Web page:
Coronavirus: Is new COVID-19 variant C.1.2 a real threat? The evidence for and against

Scientists are urging people to chill out about the threat posed by a "highly mutated" new variant of the coronavirus, saying there's little evidence yet it'll be any worse than the current dominant strain. 

But one says it could potentially be a stepping stone to a variant even worse than Delta, which Director-General of Health Ashley Bloomfield said was "like dealing with a whole new virus". 

The new variant C.1.2 was first detected in South Africa in May, and has since been picked up around the world - including a case found at the border here in New Zealand in June. 

Its evolution was detailed in a new paper by South African scientists uploaded in August, showing it has between 44 and 59 mutations that make it different to the original SARS-CoV-2 virus that was found in Wuhan at the end of 2019 - more than any other found to date. 

"There's a general concern that SARS-CoV-2 - the virus that causes COVID-19 - is continuing to have mutations," University of Otago epidemiologist Michael Baker told Newshub.

"Some of these give it an advantage... they become Variants of Interest if they display some features that potentially make them more dangerous, then Variants of Concern if they're having a negative effect on our ability to manage the pandemic."

So far there have been four Variants of Concern recognised by the World Health Organisation - you'd know them by their names Alpha, Beta, Gamma and of course, Delta. Five have been designated Variants of Interest - Eta, Iota, Kappa, Lambda and Mu. 

C.1.2 most closely resembles Lambda, the paper says. But it appears to be evolving twice as fast as others.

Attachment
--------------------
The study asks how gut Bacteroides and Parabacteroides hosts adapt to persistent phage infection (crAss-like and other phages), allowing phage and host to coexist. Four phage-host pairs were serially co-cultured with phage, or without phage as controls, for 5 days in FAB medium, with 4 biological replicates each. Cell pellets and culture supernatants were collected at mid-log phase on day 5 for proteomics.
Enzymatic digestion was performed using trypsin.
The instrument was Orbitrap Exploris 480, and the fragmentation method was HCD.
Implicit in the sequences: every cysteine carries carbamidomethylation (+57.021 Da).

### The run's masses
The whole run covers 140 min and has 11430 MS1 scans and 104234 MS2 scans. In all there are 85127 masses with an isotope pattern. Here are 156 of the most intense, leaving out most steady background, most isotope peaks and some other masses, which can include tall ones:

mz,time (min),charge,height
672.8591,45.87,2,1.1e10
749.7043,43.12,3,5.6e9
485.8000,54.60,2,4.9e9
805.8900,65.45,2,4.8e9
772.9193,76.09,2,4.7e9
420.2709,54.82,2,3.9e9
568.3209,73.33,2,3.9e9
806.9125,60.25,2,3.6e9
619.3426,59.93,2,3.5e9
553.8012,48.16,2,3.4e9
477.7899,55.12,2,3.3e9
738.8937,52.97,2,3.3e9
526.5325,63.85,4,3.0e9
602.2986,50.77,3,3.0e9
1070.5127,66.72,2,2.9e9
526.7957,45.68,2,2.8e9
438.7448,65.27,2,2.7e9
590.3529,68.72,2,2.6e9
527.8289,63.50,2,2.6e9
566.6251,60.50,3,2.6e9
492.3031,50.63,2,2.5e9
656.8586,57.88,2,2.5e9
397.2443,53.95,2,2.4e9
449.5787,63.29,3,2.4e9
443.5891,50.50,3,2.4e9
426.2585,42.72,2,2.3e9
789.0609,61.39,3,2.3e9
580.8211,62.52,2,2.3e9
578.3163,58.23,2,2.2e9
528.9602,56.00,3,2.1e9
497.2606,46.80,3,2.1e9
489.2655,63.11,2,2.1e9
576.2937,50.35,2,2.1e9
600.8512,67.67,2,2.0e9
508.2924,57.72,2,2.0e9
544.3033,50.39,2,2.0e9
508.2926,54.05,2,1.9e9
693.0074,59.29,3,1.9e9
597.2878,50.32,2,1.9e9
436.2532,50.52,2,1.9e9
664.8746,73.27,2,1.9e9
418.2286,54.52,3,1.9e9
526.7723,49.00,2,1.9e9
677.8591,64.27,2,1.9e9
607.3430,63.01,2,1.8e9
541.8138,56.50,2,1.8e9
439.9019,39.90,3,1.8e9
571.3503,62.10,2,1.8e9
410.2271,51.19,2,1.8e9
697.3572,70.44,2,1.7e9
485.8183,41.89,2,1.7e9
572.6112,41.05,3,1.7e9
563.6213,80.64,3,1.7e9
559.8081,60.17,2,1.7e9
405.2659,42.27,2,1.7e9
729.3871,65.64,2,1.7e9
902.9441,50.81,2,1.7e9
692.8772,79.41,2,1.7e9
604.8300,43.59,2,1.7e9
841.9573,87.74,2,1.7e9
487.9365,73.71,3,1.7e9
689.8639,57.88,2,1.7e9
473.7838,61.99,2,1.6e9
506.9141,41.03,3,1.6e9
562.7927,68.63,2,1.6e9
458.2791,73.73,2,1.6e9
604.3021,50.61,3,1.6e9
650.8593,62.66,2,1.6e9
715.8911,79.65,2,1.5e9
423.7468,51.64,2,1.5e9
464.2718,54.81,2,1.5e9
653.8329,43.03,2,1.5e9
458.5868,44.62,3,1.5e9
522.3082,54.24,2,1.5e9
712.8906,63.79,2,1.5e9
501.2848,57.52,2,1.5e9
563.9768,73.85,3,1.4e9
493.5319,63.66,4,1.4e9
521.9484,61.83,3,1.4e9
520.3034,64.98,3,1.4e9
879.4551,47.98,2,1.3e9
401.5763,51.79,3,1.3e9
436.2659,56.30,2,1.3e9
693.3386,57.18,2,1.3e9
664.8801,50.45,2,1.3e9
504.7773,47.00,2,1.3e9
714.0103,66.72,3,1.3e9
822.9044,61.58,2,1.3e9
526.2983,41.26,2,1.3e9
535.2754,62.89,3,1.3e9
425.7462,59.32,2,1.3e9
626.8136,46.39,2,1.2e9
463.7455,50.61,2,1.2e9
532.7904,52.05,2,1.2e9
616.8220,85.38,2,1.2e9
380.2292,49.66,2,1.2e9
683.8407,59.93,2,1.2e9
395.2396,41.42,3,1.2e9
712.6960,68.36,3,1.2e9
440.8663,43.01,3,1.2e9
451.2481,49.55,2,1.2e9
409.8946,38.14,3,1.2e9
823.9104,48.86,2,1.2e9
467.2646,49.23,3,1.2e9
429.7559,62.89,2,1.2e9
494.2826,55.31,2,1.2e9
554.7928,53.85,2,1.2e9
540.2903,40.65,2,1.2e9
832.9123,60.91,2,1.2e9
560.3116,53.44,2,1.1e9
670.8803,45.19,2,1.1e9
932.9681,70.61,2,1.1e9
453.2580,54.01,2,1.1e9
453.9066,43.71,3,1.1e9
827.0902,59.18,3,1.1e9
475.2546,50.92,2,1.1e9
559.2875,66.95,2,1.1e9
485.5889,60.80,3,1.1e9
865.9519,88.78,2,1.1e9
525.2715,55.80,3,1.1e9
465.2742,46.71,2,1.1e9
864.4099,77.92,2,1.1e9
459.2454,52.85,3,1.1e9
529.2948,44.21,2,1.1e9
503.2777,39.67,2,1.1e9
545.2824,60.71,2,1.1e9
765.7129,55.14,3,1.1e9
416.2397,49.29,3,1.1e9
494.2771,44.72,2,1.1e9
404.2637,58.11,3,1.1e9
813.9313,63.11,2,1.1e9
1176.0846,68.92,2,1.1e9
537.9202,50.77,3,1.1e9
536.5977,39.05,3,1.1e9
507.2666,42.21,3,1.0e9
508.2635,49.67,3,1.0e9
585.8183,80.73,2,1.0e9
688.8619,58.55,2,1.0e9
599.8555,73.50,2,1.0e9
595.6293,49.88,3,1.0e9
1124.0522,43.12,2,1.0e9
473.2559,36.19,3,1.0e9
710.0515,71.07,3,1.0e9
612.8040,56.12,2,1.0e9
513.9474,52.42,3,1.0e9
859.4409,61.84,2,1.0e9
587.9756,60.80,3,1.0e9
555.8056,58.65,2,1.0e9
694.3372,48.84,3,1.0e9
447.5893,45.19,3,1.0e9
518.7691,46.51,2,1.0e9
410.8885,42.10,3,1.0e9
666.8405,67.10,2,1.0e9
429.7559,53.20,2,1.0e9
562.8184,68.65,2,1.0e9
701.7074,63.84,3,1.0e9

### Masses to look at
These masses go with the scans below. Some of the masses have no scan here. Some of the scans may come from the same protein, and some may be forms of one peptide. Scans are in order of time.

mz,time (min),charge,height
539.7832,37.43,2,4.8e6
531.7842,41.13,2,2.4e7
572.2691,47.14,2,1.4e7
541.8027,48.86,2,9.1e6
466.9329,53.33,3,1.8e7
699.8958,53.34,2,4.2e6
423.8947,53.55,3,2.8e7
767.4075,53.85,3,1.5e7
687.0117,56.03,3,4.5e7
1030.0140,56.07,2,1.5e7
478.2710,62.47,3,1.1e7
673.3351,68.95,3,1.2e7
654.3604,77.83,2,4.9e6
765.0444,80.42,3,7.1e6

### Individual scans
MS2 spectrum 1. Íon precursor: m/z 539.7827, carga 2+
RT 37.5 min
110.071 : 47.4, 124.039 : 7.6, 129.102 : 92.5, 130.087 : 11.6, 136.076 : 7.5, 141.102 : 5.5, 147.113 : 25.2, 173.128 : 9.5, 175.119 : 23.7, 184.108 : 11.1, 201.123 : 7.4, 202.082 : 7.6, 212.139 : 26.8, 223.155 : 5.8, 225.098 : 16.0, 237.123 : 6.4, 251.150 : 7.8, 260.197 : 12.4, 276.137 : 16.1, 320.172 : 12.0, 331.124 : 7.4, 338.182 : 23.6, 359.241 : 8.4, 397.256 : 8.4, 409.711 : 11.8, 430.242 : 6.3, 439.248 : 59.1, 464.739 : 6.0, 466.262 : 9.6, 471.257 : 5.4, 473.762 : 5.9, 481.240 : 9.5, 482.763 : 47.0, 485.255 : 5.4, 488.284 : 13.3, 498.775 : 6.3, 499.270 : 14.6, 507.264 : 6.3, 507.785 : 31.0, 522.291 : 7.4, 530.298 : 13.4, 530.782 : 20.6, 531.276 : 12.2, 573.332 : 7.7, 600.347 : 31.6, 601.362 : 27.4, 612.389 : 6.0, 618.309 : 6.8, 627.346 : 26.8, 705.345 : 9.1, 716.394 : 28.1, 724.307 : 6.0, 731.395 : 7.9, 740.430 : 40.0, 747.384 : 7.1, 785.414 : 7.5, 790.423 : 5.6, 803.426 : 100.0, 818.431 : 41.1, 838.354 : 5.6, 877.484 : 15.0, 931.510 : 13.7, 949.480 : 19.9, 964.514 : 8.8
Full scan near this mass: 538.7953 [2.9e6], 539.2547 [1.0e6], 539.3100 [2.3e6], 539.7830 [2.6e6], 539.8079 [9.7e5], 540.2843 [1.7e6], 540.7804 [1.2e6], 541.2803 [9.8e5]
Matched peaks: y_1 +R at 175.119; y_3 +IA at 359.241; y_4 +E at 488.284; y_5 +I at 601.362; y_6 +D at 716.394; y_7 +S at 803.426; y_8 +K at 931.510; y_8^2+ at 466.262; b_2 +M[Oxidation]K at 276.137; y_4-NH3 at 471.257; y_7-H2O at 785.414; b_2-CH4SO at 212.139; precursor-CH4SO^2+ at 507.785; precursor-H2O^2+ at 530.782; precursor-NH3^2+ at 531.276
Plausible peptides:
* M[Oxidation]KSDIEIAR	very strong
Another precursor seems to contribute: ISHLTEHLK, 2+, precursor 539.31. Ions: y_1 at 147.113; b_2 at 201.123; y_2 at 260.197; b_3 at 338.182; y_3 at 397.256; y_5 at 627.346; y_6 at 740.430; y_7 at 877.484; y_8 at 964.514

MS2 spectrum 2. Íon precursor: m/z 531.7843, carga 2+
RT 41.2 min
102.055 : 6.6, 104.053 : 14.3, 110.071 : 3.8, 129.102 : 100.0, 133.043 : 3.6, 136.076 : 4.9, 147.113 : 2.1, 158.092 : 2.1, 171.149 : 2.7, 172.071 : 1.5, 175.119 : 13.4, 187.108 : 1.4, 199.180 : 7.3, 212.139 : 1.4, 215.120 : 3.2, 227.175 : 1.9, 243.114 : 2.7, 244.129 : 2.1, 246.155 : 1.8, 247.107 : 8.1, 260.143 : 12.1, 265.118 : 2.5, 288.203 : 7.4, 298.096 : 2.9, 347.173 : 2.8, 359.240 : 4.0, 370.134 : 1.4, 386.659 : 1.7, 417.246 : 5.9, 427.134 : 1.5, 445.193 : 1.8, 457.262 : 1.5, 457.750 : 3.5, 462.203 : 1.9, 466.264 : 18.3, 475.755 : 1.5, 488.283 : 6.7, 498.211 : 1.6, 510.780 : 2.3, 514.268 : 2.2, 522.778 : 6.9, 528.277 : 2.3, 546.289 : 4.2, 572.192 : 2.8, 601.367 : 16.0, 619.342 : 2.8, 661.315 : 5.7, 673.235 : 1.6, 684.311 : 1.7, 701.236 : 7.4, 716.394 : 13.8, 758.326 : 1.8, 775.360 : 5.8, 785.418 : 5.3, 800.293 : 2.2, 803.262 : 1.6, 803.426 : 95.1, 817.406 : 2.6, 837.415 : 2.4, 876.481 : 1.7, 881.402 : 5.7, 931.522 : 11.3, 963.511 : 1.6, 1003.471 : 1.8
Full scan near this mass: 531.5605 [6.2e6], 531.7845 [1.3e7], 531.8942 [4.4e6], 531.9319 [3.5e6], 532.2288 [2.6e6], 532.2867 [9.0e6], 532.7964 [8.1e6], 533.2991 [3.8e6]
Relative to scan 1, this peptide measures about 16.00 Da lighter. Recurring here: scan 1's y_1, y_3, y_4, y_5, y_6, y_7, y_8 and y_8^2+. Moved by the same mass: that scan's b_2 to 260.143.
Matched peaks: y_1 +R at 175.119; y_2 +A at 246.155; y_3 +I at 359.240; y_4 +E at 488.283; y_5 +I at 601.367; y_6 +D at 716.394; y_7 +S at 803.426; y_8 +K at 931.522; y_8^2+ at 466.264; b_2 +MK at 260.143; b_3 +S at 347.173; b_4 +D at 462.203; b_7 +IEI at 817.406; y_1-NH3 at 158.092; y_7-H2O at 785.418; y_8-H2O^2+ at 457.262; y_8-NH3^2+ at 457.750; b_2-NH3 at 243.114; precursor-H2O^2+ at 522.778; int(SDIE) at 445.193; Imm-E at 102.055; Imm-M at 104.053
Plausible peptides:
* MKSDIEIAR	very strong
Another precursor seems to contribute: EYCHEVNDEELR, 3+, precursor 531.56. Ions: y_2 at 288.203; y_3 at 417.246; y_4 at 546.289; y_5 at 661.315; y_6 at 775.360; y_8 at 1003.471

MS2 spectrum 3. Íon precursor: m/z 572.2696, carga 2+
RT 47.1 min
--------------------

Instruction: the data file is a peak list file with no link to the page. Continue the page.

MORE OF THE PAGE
"What all of us have been surprised about is for a long time we thought the genome was fairly stable - it was mutating slower than influenza," said Dr Baker. 

"It was only late last year that some of these new variants meant the virus was getting an advantage. That was the Alpha variant that first emerged in the UK, and suddenly we realised it was a lot more infectious, but not more dangerous. Then of course we had Beta and Gamma, and now the Delta variant which appeared to emerge in India, we're realising is a huge step up in terms of the risk to humans." 

Delta is not just twice as infectious as Alpha - the previous champion - infected people are also twice as likely to require hospital care. 

But while C.1.2 contains mutations "associated with increased transmissibility and reduced neutralisation sensitivity" according to the paper - meaning it could be more infectious and better at evading vaccines - there's no solid proof yet that's the case.

"It is too early to determine whether or not it is likely to create major problems or indeed even take over from the Delta variant," said Adrian Esterman, chair of biostatistics at the University of South Australia, "Similar concerns were expressed about the Iota variant first detected in New York, and that was swiftly overtaken by the Delta variant… I think that we should remain calm, let the excellent South African virologists do their work, and watch carefully what happens over the next few weeks."

Since its discovery, C.1.2 has increased its share of infections in South Africa from 1 to 3 percent - but in that same timeframe, Delta "was really taking off and becoming absolutely dominant", said Dr Baker.

"It's not really outcompeting Delta there. Delta is outcompeting every variant so far across the planet."

But it's early days for C.1.2.

"These adaptations in the viral genome give the virus an advantage; to replicate faster and to avoid the immune system," said vaccine researcher Sarah Palmer, professor in the Faculty of Medicine at the University of Sydney.

"This current finding of a new variant that may be more infectious than the Delta variant underscores that we must increase our vaccination rates... The race continues between vaccines and variants."

The fact it reached New Zealand early on is concerning, Dr Baker said, "but at this point it's not a Variant of Concern.

"But - and this is I think the bigger implication - it's showing that this virus can continue to evolve, and also these viruses can share their genetic material. If this virus had what's called a recombination event with other lineages, it could create a virus that's a real concern."

The more people SARS-CoV-2 infects, the more chances it has to evolve. 

"It is another reason why we should do everything we can to stamp out the Delta outbreak in New Zealand," said Dr Baker.